After this latest police-related death, the official reaction and that of most of the media has been to stress that the youth were acting illegally and insist that the law had to be enforced at all costs, in the end blaming the youth for their own injuries. Behind the official statements lies the need to prevent any discussion about the intensifying social crisis for which the French ruling elite’s own policies over decades have been responsible.

The judiciary, local authorities, government and police unions immediately defended the police, before any serious inquiry had taken place. Heavy emphasis was put on the allegations that the scooter had been stolen, and that the youth had no helmets or lights.

The Metz public prosecutor’s statement the next day, apparently based on the reports of the policemen involved, asserted that the police had done their duty without reproach. He denied that there had been any contact between the police and the scooter and opposed the use of the word “chase” to qualify the police action.

François Grosdidier, mayor of Woippy and deputy of the UMP (Union for a Popular Movement, the ruling conservative party), said that the people involved in the violence wanted to make parts of the town no-go zones. He called them “areas of unlawfulness which enable all types of trafficking to prosper.” Such rhetoric, also routinely used in Britain, amounts to a blanket declaration that certain neighbourhoods are criminal, justifying police intimidation.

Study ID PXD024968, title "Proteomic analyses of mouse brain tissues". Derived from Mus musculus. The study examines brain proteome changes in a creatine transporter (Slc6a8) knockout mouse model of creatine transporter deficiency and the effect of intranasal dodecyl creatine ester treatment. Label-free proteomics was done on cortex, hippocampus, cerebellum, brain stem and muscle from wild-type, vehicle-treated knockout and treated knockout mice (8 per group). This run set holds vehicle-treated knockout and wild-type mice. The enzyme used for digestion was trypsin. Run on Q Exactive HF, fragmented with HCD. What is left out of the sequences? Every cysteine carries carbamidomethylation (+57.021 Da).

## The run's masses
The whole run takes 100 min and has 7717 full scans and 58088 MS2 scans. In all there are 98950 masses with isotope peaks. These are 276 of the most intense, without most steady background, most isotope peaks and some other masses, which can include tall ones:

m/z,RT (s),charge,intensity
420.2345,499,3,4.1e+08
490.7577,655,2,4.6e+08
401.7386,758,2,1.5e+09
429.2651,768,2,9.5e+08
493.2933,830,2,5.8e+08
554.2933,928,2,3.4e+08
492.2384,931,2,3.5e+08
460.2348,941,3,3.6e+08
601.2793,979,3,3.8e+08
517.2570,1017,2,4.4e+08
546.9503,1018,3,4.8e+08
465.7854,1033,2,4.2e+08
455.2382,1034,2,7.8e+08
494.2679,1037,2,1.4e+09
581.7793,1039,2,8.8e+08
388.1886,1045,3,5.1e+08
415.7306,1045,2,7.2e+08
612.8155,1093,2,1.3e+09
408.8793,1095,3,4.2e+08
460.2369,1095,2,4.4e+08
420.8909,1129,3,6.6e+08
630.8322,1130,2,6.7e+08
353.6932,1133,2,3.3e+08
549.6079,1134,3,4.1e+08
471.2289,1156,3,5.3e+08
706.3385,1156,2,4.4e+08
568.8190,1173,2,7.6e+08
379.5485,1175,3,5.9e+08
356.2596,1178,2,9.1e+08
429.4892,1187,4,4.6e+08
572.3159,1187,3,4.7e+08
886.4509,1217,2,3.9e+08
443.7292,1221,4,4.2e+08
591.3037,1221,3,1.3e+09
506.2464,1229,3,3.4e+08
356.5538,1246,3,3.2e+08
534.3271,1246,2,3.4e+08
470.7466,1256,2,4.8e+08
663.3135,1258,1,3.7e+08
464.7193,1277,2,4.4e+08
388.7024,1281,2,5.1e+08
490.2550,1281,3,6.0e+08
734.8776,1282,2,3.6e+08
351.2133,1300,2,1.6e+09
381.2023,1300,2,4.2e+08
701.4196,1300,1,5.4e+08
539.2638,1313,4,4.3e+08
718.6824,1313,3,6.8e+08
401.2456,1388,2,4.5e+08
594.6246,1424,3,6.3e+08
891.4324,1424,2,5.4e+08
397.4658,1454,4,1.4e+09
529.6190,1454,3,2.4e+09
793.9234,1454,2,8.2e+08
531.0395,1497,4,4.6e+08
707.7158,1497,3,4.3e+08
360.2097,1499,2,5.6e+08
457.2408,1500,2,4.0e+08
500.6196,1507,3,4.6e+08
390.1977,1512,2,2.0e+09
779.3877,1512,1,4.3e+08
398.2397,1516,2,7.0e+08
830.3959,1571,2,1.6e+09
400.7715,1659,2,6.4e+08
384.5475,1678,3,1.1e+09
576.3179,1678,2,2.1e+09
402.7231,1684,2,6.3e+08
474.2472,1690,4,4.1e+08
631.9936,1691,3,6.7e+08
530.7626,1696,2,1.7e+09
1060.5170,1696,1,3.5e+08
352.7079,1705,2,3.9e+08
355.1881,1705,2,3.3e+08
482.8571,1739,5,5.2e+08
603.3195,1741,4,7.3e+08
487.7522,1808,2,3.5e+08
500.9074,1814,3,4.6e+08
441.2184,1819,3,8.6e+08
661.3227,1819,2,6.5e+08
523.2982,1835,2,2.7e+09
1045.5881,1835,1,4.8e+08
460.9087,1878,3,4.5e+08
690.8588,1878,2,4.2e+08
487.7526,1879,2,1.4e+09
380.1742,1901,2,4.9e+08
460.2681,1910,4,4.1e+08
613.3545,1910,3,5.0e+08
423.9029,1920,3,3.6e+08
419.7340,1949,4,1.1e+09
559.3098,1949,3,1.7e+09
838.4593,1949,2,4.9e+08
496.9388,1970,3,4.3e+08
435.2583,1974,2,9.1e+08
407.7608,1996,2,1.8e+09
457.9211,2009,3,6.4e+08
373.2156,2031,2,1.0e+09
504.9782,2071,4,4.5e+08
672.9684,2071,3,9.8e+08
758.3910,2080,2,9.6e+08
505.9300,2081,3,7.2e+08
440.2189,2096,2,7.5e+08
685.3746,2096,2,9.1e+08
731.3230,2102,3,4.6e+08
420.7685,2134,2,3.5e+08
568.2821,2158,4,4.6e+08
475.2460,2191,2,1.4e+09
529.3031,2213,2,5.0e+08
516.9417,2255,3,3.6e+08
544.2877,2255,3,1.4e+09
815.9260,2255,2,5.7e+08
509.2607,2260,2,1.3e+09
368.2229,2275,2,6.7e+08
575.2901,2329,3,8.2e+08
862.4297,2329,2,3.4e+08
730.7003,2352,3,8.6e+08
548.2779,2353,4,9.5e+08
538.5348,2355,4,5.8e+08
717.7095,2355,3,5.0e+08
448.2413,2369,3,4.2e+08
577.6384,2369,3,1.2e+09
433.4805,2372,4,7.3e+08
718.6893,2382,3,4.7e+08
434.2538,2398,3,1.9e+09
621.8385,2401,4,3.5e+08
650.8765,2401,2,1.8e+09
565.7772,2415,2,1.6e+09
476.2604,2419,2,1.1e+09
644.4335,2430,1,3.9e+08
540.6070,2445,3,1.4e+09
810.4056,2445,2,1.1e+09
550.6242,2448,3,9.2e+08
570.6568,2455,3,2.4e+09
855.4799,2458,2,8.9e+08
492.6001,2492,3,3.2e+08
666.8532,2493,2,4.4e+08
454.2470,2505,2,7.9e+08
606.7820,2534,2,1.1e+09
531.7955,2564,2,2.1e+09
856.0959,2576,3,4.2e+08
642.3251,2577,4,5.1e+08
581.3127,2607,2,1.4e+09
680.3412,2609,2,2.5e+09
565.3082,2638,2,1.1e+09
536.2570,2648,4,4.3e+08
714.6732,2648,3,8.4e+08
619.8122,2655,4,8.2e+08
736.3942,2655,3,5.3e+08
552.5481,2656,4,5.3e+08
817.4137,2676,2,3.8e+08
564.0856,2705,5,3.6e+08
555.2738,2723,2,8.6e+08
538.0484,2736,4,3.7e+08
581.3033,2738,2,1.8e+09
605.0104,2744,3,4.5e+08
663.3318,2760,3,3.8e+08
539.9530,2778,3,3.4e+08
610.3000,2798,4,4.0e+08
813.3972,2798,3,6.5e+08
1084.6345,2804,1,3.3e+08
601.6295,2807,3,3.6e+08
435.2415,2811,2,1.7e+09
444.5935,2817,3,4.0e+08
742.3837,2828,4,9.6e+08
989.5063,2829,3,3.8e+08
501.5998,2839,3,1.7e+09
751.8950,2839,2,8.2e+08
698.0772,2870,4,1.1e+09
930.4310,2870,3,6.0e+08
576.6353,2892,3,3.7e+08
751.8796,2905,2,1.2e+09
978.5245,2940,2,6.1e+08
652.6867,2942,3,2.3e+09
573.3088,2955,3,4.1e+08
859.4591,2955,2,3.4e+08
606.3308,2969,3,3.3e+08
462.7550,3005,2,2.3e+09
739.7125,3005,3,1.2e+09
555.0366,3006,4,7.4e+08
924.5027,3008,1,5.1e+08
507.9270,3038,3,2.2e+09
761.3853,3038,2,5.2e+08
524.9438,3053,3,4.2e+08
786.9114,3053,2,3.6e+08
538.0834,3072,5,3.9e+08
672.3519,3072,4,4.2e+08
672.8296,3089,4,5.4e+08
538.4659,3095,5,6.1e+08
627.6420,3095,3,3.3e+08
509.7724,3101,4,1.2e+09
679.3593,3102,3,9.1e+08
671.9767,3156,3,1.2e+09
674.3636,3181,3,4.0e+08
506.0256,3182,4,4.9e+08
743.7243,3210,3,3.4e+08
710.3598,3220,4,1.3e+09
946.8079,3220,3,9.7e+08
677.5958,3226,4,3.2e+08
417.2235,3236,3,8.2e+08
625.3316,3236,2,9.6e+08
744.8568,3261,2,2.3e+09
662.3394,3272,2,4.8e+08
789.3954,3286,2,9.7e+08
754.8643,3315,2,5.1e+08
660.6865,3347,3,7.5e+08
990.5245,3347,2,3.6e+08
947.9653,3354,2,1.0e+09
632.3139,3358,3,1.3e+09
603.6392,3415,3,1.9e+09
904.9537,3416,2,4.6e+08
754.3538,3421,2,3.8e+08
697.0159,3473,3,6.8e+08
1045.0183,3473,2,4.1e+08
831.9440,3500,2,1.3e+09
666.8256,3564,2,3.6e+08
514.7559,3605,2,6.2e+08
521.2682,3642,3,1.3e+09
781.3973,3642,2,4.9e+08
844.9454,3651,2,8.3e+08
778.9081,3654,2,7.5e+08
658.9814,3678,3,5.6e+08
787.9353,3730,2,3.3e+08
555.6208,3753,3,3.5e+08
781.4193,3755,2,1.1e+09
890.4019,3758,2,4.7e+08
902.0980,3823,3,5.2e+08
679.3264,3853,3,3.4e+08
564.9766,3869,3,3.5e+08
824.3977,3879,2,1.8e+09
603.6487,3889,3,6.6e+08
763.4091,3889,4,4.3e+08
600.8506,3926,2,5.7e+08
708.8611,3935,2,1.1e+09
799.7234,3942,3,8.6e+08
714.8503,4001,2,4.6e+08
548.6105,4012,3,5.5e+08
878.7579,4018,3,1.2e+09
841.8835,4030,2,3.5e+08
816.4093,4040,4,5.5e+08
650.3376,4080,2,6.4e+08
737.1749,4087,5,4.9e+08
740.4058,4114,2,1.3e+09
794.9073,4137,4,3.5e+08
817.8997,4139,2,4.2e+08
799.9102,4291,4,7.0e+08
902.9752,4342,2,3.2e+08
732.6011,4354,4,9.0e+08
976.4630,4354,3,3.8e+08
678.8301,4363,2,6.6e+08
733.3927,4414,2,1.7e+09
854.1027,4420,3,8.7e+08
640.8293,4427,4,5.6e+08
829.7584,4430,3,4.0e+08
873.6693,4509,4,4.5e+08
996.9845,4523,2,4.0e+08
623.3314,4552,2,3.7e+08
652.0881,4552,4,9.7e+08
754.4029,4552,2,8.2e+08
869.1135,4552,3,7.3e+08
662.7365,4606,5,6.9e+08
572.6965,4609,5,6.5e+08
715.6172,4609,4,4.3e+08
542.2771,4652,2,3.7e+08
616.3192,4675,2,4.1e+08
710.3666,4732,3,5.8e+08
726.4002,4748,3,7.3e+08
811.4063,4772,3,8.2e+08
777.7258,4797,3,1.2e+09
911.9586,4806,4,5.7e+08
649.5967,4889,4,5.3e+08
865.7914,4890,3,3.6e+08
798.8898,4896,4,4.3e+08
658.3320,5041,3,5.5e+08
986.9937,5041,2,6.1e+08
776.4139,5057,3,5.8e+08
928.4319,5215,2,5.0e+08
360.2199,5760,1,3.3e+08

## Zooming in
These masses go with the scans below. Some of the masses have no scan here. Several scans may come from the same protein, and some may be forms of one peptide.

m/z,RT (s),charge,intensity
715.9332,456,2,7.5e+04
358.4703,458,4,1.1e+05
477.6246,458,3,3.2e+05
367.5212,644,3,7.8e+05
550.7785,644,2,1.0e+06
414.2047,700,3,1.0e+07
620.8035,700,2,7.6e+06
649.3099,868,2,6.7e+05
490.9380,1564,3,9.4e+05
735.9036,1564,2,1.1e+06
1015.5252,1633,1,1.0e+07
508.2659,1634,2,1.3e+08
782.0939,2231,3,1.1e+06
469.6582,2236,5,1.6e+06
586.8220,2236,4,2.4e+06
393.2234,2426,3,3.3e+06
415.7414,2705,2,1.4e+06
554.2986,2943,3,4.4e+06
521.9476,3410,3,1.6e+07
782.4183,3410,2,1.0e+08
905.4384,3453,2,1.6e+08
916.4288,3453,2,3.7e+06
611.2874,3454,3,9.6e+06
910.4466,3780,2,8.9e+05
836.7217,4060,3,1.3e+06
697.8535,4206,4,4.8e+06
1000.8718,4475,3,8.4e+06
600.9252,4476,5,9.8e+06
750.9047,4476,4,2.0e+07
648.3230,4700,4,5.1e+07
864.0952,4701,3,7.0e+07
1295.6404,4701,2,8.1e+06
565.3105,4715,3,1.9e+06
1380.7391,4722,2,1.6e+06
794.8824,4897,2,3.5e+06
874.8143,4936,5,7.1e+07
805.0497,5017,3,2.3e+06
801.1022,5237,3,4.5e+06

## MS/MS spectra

Fadela Amara, state secretary for town policy in the Sarkozy government, defended the police. She told the press, “The police have done their duty, they patrol everywhere.” She added, “Evidently, there was no impact [between the police car and the scooter].”

One resident noted that if the three youth were already well known to the local police, as was claimed by various officials, nothing would have been easier than to go to their homes the next morning.

Woippy is situated on the main axis between Metz and Thionville, only a few kilometres from the borders with Luxembourg and Germany. Metz constitutes the southern end of the biggest conurbation in Lorraine. The area between the two towns was home to the bulk of the steel industry of northeastern France, one steel town literally following the other. This area was severely affected by the decimation of the steel industry between the late 1970s and early 1990s and the mass shutdown of industrial sites. Tens of thousands of jobs were lost, and the entire area severely economically and socially damaged.

The present crisis is producing the destruction of more jobs, with no end in sight. Since the beginning of the present crisis in late 2008, the official jobless totals have risen by 33 percent in Lorraine. Many people who had found regular or temporary work on the other side of the border in Luxemburg, Germany or Belgium are facing layoffs there, and they are now signing on in the job centres in France.

These events are testimony to the fact that social conflicts are rapidly sharpening. Such incidents could take place in all parts of Europe, as the ruling class has no answer to the disastrous social consequences of the economic crisis of its own making, and increasingly resorts to open repression and political venom to justify its rule.